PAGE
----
5 mistakes high handicappers make over short putts, according to low handicappers

Golfer laying on the green.

Missing a short putt can ruin a good round.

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Missing a short putt can ruin a good round, and it’s the kind of thing that’s hard to forget. What’s the key to getting better over short putts? Enter GOLF’s resident low-handicaps, who are here to offer some helpful advice, golfer-to-golfer.

1. They don’t practice them enough

Dylan Dethier (+3.3 handicap): :

There’s no substitute for experience! If you want to make a bunch of putts on the course, make a bunch of putts off the course first. Eventually, they’ll be more comfortable. Either before you play (my recommendation) or after you finish your round (or both!) head to the green and line up some three-footers. Make 10 in a row before you leave. This helps. I promise!

2. They don’t have a system

Luke Kerr-Dineen (2.2 handicap): I’m not a particular good mid-range putter, but in my most solid stretches during my college golf days, I got pretty locked-in from short range. When I did, it’s because I designed a specific routine that got me comfortable and confident, every time. It doesn’t need to be anything complicated — in fact, the simpler the better — but it needs to be something you can fall back on every time you face a short putt.

Feel free to adopt mine as your own if you’d like:

  1. Use line on golf ball inside 10 feet.
  2. When the line is set, remove the marker and take aa last look, standing behind it.
  3. Walk into the putt. Looking at the hole, take two practice strokes, with a quick pause in between.
  4. Set up to golf ball.
  5. Last look at hole.
  6. Back to ball.
  7. Forward press
  8. Start stroke

3. They don’t look at the hole (on practice strokes)

Josh Sens (2.5 handicap): My advising someone on confidence over short putts is like Sergio Garcia counseling golfers on how not to be hot-headed: wrong guy for the job. They’ve freaked me out for years. But two things have occasionally helped. Looking at the hole while putting. It takes the brain out of the way at impact. And focusing on making an aggressive stroke, thinking about trying to get the ball to the back of the cup, not just trickling in over the front edge.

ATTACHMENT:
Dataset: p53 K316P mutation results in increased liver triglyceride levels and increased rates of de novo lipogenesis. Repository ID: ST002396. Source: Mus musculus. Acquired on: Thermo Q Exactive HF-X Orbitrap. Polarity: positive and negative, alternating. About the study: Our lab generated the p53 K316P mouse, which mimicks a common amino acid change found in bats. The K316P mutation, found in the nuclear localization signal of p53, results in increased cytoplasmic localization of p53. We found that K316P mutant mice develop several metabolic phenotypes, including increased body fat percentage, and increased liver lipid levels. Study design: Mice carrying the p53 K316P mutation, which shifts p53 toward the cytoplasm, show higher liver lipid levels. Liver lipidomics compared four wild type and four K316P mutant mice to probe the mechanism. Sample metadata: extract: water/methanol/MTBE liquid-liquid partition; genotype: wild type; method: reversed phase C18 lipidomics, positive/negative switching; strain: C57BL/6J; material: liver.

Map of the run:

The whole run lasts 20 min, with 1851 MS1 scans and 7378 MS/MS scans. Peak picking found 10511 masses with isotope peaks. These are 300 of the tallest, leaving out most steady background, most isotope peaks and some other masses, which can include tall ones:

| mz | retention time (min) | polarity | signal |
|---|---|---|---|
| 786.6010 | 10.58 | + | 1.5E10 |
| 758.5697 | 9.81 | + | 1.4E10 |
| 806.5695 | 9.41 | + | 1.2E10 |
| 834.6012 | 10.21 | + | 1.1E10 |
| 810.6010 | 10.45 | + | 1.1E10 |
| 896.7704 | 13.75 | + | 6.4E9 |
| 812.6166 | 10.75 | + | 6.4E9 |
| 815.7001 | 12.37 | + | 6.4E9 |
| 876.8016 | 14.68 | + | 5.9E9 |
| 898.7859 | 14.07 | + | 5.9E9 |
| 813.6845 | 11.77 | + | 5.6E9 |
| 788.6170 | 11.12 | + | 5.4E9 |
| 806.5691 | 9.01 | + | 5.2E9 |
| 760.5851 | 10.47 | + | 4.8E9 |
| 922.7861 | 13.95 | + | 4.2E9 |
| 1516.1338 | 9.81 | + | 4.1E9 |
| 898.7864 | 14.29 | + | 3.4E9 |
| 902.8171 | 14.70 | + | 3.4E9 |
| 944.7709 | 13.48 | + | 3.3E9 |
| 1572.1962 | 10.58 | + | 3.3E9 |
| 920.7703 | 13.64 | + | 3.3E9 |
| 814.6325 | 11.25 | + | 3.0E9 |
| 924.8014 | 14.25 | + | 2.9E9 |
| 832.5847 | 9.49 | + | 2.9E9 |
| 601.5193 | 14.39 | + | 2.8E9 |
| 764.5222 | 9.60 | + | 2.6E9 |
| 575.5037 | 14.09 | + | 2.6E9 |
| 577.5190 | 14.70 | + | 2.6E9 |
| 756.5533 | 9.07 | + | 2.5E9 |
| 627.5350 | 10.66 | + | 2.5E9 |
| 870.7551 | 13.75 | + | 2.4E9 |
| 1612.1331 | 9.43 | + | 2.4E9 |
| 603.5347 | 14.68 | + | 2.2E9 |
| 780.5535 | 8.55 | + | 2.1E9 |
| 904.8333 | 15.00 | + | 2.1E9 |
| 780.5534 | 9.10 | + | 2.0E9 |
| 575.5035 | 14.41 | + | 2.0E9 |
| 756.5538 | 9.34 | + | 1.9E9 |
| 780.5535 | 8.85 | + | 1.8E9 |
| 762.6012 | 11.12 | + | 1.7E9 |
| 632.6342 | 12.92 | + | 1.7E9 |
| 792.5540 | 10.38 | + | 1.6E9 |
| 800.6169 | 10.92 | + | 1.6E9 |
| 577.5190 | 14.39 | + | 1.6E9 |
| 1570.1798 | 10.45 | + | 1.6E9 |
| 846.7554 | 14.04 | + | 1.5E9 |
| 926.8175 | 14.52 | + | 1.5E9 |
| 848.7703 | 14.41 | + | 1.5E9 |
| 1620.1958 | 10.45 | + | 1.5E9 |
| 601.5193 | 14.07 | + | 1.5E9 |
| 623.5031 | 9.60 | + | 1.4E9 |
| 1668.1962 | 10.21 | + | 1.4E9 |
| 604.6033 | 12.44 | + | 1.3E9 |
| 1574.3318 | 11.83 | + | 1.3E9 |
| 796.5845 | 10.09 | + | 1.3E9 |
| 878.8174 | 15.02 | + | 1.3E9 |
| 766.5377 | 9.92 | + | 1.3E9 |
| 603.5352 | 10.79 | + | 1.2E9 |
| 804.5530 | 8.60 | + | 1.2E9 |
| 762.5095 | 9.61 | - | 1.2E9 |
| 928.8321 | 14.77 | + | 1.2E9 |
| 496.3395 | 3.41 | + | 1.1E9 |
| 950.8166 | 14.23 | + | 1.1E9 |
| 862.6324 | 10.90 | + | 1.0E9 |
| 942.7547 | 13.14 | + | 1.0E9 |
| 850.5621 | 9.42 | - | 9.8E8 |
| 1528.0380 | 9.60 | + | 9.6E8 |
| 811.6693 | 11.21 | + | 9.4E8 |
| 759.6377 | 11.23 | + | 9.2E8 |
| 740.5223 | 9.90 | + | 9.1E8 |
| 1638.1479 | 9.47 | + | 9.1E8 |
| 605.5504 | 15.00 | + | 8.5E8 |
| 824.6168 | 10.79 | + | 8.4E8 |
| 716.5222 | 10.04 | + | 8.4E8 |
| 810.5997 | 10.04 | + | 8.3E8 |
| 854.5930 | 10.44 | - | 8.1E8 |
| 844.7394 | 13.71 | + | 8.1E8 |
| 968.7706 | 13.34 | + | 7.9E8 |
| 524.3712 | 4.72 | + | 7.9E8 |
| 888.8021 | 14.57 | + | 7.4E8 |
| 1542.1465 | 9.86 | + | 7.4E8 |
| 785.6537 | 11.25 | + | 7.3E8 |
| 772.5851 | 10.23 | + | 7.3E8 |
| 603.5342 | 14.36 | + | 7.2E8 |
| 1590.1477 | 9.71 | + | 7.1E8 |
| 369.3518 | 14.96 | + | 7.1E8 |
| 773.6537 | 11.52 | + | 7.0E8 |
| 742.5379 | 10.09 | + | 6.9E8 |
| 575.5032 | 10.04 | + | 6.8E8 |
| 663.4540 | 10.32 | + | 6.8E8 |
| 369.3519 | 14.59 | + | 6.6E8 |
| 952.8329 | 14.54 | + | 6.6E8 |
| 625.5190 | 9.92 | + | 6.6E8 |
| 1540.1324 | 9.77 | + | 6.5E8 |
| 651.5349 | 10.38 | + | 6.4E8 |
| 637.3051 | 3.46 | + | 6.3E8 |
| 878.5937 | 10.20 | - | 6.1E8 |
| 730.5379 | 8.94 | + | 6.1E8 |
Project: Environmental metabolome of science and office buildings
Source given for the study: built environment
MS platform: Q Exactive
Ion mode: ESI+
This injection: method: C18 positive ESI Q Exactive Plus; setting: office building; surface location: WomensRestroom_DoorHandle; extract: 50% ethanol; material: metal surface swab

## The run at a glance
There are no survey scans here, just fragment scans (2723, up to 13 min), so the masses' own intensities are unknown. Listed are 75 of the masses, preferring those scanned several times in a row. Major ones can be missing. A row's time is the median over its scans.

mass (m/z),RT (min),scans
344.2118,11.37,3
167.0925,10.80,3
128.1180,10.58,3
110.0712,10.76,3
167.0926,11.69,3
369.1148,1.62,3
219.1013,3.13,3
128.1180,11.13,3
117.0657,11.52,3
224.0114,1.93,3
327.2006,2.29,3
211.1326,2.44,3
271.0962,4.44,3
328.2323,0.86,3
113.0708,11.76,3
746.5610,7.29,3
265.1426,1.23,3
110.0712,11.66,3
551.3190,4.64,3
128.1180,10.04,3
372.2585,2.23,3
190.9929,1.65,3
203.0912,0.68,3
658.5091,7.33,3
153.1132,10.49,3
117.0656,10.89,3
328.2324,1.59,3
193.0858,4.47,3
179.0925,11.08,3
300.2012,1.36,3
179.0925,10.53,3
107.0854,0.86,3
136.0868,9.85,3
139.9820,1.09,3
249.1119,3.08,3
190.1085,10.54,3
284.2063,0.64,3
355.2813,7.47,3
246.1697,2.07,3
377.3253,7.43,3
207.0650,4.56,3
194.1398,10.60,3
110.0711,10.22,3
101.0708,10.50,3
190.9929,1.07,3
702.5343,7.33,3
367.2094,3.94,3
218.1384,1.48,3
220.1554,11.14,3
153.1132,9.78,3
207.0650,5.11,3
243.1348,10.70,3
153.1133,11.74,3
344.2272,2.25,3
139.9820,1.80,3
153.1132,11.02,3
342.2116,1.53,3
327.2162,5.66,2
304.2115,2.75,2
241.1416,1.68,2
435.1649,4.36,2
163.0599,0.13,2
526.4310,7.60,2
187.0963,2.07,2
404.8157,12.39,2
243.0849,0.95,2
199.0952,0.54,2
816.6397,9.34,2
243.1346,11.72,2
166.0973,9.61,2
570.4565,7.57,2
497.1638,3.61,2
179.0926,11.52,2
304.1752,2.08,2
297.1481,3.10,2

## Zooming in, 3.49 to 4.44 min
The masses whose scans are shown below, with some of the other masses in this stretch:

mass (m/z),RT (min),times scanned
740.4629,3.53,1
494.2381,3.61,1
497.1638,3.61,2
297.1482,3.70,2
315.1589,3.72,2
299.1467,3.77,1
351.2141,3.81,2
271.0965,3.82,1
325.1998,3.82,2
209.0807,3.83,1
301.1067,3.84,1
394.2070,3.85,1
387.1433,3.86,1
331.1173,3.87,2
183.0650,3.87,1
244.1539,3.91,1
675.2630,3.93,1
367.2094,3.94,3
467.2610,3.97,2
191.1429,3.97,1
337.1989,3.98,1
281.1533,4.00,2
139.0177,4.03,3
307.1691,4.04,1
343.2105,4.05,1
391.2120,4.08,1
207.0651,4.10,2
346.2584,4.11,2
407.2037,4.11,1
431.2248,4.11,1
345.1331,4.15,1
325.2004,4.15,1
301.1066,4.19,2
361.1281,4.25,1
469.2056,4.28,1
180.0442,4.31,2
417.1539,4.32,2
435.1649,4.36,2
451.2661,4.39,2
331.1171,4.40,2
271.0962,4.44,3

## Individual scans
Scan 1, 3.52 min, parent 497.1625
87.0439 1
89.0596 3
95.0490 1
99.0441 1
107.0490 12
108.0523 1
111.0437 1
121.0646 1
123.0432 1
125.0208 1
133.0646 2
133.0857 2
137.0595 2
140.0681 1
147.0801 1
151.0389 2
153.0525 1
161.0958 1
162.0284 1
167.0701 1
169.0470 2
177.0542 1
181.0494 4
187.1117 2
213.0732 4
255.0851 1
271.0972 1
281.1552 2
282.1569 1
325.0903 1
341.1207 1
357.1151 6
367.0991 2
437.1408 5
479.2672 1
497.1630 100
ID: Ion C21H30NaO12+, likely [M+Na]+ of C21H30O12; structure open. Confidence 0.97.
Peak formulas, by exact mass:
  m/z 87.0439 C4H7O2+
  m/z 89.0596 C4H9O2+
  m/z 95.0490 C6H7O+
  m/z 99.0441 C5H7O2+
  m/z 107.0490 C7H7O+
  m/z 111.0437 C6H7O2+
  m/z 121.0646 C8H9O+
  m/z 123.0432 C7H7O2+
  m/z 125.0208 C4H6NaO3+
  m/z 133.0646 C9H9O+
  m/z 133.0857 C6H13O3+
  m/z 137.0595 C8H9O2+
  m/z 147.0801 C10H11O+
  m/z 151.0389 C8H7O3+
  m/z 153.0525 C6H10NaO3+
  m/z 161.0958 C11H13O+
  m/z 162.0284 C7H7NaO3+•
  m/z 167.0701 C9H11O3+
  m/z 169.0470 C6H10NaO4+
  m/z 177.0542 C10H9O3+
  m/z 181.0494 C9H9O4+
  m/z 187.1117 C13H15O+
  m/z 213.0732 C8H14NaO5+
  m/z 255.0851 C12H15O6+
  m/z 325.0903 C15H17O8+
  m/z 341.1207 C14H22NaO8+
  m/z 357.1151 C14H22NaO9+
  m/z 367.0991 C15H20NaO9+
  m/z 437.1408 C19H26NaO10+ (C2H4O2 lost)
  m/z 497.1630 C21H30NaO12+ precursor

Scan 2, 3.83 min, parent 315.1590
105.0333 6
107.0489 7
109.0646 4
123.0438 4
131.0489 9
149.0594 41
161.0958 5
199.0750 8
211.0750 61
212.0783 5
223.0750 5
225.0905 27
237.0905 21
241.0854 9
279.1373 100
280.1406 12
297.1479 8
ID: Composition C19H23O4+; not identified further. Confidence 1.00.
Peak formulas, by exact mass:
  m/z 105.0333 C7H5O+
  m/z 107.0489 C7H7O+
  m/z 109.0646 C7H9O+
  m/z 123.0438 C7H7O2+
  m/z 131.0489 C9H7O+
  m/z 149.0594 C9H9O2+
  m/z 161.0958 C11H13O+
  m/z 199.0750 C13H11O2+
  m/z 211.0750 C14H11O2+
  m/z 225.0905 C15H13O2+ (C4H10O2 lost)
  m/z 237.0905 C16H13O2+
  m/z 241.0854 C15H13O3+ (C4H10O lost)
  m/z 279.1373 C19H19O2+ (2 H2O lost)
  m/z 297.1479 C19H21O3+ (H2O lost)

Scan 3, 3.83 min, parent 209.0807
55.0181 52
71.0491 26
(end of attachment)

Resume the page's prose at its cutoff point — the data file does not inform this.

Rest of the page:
4. They’re not aggressive

Zephyr Melton, (6.7 handicap): When I start struggling on short putts, I try to remind myself to stay aggressive with my stroke. When you have no confidence, it’s easy to decelerate through the ball or guide the ball toward the hole — you won’t make a lot of putts doing that. Try to hit the ball with purpose and give it a little more pace to take some of the break out of the putt. Sure, if you miss you might have a longer one coming back, but you shouldn’t be thinking about what happens if you miss.

5. They look up too soon

Ashley Mayo (3.1 handicap): Listen to the ball drop into the hole! I remember reading a tip from Gary Player who said that the only reason we look up right away when we’re putting is because we’re unsure. So if you commit to *listening* to the ball drop into the hole over short putts, you’re also indirectly committing to your line and your confidence will shoot way up.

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Luke Kerr-Dineen

Golf.com Contributor

Luke Kerr-Dineen is the Director of Game Improvement Content at GOLF Magazine and GOLF.com. In his role he oversees all the brand’s service journalism spanning instruction, equipment, health and fitness, across all of GOLF’s multimedia platforms.

An alumni of the International Junior Golf Academy and the University of South Carolina–Beaufort golf team, where he helped them to No. 1 in the national NAIA rankings, Luke moved to New York in 2012 to pursue his Masters degree in Journalism from Columbia University and in 2017 was named News Media Alliance’s “Rising Star.” His work has also appeared in USA Today, Golf Digest, Newsweek and The Daily Beast.